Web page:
Politics of the rural poor

Amy Swanson, Staff Reporter

So many residents of the rural poor seem to vote against their best interests, according to Philip Lewin.

Lewin, assistant professor of sociology at Florida Atlantic University, gave his lecture titled “Living at the Bottom, Voting for the Top: The Politics of the Rural Poor” on Nov. 3.

Lewin’s study focused on a county in Central Appalachia. Referring to it using the pseudonym Shale County, he said it is one of the poorest counties in America.

The New York Times ranked it as one of the most difficult places to live in the U.S., Lewin said, as it suffers from extreme poverty, high unemployment and low life expectancy.

While many of its residents rely heavily on government assistance, it is one of the most Republican districts in America. This means that the majority of inhabitants tend to embrace a political party that wants to reduce or even eliminate the very programs they depend on.

It is also a major coal-mining area with poorly run, dangerous working conditions. Toxic chemicals released from the mines create extreme environmental pollution and high rates of cancer and disease.

However, despite all of the damage the industry has caused, people in the town still show overwhelming support for it and resist most environmental reform.

“This goes along with the larger theoretical idea that oppressed populations tend to identify with politicians or employers who might harm or exploit them—people who seem to enact policies that have a detrimental effect on their quality of life,” Lewin said.

Another example could be found with ongoing investigations into the large amount of corrupt local officials. While these officials have been accused of crimes from tampering with election machines to embezzling federal aid money, residents still resist the federal investigations to convict them. This is in line with other research findings.

“It’s much more common for people to remain inactive when they’re getting exploited, abused, manipulated or taken advantage of than to protest those conditions,” Lewin said.

He mentioned different theories to explain why people who are in the poor or working class tend to vote more conservatively.

These include social theories, which are especially relevant to the 2016 election. The theories argue that white working class people used to vote based on economic concerns. However, now, as they have begun to lose their prominence to other demographics, they vote Republican to limit immigration and protect their white privilege.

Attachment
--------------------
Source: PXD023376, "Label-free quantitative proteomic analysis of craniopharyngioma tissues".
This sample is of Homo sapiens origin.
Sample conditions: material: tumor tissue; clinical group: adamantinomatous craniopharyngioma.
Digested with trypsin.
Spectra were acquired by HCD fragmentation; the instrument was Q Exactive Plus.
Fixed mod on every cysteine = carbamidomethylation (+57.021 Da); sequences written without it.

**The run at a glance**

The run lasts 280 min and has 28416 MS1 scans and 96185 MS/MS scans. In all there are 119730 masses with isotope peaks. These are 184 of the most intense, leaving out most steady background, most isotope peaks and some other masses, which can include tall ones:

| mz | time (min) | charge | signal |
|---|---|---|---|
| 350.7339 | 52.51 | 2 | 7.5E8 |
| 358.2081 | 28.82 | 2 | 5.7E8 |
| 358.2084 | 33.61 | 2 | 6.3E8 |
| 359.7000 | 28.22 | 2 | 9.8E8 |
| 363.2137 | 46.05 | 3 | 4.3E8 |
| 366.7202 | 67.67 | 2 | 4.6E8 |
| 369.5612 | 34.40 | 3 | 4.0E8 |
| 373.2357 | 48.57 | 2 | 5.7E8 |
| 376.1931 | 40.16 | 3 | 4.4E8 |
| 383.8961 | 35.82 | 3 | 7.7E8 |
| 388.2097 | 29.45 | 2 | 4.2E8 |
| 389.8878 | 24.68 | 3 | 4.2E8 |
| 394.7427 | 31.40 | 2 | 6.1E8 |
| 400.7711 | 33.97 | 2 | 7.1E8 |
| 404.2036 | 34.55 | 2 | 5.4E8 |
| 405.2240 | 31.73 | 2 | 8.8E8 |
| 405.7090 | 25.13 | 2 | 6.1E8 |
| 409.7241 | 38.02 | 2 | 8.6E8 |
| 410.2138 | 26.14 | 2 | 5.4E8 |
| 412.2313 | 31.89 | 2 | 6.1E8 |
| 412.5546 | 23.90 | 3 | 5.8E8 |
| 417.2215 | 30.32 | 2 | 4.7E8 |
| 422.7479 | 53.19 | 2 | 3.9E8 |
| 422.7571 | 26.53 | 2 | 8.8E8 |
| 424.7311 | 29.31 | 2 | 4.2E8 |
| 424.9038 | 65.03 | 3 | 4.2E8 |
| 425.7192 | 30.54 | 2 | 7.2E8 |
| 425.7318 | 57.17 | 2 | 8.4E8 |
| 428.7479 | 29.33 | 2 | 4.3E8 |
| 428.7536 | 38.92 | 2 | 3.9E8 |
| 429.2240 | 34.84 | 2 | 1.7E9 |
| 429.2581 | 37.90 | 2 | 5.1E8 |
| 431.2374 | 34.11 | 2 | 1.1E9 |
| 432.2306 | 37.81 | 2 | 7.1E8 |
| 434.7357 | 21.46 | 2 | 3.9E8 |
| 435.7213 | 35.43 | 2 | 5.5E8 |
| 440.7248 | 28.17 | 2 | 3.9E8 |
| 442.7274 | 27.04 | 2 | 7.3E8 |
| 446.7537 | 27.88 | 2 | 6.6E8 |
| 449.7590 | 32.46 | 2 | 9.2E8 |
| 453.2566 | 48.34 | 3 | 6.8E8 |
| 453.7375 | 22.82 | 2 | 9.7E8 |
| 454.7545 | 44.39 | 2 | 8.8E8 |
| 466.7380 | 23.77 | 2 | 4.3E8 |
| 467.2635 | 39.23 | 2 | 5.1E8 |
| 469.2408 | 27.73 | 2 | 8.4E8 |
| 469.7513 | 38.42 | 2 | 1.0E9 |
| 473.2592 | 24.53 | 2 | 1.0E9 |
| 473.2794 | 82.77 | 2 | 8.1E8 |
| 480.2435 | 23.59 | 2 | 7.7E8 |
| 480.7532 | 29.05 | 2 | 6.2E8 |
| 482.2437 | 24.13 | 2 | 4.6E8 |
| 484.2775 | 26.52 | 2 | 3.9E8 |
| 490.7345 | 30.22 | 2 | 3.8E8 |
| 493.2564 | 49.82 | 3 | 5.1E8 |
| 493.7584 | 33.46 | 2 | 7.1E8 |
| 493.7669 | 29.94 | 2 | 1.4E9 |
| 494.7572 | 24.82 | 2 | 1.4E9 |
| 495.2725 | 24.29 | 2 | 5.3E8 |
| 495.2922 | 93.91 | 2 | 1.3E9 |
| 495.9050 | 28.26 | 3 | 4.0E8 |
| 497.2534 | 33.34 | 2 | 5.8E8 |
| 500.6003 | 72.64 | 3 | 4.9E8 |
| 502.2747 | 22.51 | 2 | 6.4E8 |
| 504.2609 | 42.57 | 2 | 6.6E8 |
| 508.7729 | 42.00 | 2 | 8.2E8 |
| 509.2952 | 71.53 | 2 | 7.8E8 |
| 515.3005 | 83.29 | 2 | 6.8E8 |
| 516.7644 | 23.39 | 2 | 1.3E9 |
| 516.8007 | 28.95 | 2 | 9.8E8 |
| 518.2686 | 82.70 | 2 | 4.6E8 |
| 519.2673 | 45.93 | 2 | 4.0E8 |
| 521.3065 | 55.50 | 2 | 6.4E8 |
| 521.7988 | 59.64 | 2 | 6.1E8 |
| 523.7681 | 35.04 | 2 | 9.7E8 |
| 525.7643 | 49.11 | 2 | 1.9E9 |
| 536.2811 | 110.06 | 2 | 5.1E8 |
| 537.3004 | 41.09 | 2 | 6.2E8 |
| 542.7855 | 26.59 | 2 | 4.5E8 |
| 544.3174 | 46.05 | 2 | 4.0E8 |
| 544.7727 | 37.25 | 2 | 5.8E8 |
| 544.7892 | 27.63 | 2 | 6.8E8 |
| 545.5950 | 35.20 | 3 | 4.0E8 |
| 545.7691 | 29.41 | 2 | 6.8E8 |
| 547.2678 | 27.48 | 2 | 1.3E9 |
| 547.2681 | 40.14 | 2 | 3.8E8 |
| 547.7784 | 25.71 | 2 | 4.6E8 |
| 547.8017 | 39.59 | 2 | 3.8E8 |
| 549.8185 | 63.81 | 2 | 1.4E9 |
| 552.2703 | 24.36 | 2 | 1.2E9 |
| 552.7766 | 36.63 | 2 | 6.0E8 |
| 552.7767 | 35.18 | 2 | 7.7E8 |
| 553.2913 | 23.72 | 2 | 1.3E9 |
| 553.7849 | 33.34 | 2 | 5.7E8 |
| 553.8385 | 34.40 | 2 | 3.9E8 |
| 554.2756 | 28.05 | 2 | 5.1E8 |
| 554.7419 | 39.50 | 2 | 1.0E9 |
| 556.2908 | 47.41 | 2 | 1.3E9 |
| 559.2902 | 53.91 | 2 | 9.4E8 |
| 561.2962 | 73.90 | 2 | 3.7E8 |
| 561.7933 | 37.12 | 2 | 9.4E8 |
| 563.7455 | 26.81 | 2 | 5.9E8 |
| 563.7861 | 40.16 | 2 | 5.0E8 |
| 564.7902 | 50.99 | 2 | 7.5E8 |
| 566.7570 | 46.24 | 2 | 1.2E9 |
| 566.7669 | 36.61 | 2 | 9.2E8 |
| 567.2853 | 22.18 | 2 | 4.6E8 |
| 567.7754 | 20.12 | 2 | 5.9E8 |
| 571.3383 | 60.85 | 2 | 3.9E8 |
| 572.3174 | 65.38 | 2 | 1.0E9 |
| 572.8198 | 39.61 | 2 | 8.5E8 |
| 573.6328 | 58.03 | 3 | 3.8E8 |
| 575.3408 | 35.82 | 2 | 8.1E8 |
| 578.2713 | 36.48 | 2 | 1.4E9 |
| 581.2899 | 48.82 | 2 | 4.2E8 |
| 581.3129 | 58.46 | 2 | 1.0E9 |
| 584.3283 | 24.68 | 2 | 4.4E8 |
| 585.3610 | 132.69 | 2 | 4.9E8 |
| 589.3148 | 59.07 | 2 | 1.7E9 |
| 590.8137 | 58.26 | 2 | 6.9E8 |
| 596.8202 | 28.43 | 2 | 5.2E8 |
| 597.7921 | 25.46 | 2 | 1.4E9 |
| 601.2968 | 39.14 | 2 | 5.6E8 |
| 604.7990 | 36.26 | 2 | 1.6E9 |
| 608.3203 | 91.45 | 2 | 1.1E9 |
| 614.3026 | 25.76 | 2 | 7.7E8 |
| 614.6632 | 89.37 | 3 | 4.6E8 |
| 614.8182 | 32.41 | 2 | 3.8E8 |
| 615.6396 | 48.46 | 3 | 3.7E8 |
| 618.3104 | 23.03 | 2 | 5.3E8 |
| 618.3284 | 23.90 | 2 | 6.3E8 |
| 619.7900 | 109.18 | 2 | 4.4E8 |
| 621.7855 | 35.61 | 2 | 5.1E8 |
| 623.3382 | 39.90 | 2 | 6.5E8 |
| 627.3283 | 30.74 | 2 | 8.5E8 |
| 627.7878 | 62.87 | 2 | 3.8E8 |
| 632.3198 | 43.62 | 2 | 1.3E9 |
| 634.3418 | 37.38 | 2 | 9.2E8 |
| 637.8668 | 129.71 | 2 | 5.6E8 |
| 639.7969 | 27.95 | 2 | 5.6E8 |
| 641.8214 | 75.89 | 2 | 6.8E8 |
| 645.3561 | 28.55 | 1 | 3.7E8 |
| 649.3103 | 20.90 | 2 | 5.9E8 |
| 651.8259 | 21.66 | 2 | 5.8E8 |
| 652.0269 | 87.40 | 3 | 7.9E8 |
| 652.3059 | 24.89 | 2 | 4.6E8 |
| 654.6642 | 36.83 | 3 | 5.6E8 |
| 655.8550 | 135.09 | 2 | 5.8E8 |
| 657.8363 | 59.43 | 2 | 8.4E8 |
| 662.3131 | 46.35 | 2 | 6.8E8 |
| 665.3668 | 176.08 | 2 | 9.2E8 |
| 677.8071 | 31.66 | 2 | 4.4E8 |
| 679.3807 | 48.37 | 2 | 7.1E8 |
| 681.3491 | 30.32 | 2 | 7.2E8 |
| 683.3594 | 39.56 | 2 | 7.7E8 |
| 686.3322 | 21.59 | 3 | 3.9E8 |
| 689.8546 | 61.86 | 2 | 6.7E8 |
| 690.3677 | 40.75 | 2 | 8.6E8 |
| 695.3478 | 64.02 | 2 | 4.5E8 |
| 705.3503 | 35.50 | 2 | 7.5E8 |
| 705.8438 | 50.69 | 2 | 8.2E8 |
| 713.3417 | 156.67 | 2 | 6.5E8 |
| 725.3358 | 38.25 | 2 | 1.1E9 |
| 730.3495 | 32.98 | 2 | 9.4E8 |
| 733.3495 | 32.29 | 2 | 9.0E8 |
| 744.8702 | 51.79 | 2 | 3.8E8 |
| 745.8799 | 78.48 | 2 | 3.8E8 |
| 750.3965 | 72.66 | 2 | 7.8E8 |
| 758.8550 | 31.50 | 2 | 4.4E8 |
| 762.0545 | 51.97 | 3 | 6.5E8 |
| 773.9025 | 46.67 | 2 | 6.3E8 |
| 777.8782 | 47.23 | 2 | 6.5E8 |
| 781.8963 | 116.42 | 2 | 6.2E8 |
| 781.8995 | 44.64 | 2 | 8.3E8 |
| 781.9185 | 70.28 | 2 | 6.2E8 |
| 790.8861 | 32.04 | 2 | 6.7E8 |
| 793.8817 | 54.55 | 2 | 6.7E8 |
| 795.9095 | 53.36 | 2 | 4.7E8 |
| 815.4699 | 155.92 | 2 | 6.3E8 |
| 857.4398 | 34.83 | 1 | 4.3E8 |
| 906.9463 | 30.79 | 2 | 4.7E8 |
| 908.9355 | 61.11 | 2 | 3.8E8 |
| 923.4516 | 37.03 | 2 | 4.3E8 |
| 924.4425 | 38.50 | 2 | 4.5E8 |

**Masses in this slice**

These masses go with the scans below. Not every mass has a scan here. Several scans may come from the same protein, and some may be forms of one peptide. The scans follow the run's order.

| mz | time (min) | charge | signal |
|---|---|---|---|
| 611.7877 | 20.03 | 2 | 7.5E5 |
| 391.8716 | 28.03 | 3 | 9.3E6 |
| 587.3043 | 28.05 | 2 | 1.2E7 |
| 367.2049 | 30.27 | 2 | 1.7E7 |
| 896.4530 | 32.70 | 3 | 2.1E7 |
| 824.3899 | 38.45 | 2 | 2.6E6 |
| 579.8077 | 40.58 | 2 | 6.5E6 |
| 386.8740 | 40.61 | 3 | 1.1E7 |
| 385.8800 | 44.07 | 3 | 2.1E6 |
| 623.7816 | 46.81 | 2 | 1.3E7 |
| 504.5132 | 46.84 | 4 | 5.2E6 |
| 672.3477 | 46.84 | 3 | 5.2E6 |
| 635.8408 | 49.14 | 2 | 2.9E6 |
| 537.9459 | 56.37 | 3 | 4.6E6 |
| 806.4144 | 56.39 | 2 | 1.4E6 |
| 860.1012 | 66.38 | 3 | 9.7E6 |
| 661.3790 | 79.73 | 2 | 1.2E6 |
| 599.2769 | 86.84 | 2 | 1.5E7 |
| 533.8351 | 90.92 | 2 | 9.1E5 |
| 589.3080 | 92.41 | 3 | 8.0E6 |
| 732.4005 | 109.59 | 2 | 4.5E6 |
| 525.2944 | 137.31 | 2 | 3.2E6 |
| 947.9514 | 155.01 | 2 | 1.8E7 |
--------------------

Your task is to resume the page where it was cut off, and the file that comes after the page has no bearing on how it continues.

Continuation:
That said, Lewin stated many of these theories are flawed. This is why he used political epistemology to study Shale County, as the study looks at how someone’s political beliefs are actually developed.

“If we’re watching television and we see a political claim come up, how do we decide if it is true or false?” he asked. “Through what filter do we process that information?”

The answer includes the opinion of other trustworthy people or whether the belief falls in line with what one already knows.

As for Shale County, Lewin looked at the experiences residents had that may have shaped their political beliefs.

Many have had negative experiences with local and state governments, giving the example of a man who was given a run-around when trying to seek help for mining-related issues.

Another major factor was that community members feel looked down upon by those outside the county. Therefore, Lewin said he believes some of their political views come from a need to prove their character.

This could explain their opposition to the Democratic Party’s environmental platform. They thought it would harm the coal industry, where miners symbolize things like masculinity, selflessness and dedication to one’s family and community.

Lewin concluded that Shale County residents’ political views aren’t about being misinformed, but were a way to achieve cultural goals.

The lecture was hosted by the Criminal Justice Club and Sociology Club.

Rachel Cassidy, president of the Sociology Club, said this talk was scheduled at a great time.

“We felt that with the election coming up, this would be a very fitting speaker to come and talk to us about the voting patterns of certain demographics, and why they are influenced to vote the way they do,” Cassidy said.

Cassidy believes these types of events are important to the OU community.

“They contribute to the cultural experience on campus, as well as serve as an educational opportunity, giving students a real-world application to what is taught in the classroom,” Cassidy said.

The next Sociology Club event will be held in January, when a guest speaker will share his experience as a part of an expedition team in South Africa that discovered skeletons of an extinct species.

For more information on the sociology club, visit its Facebook page.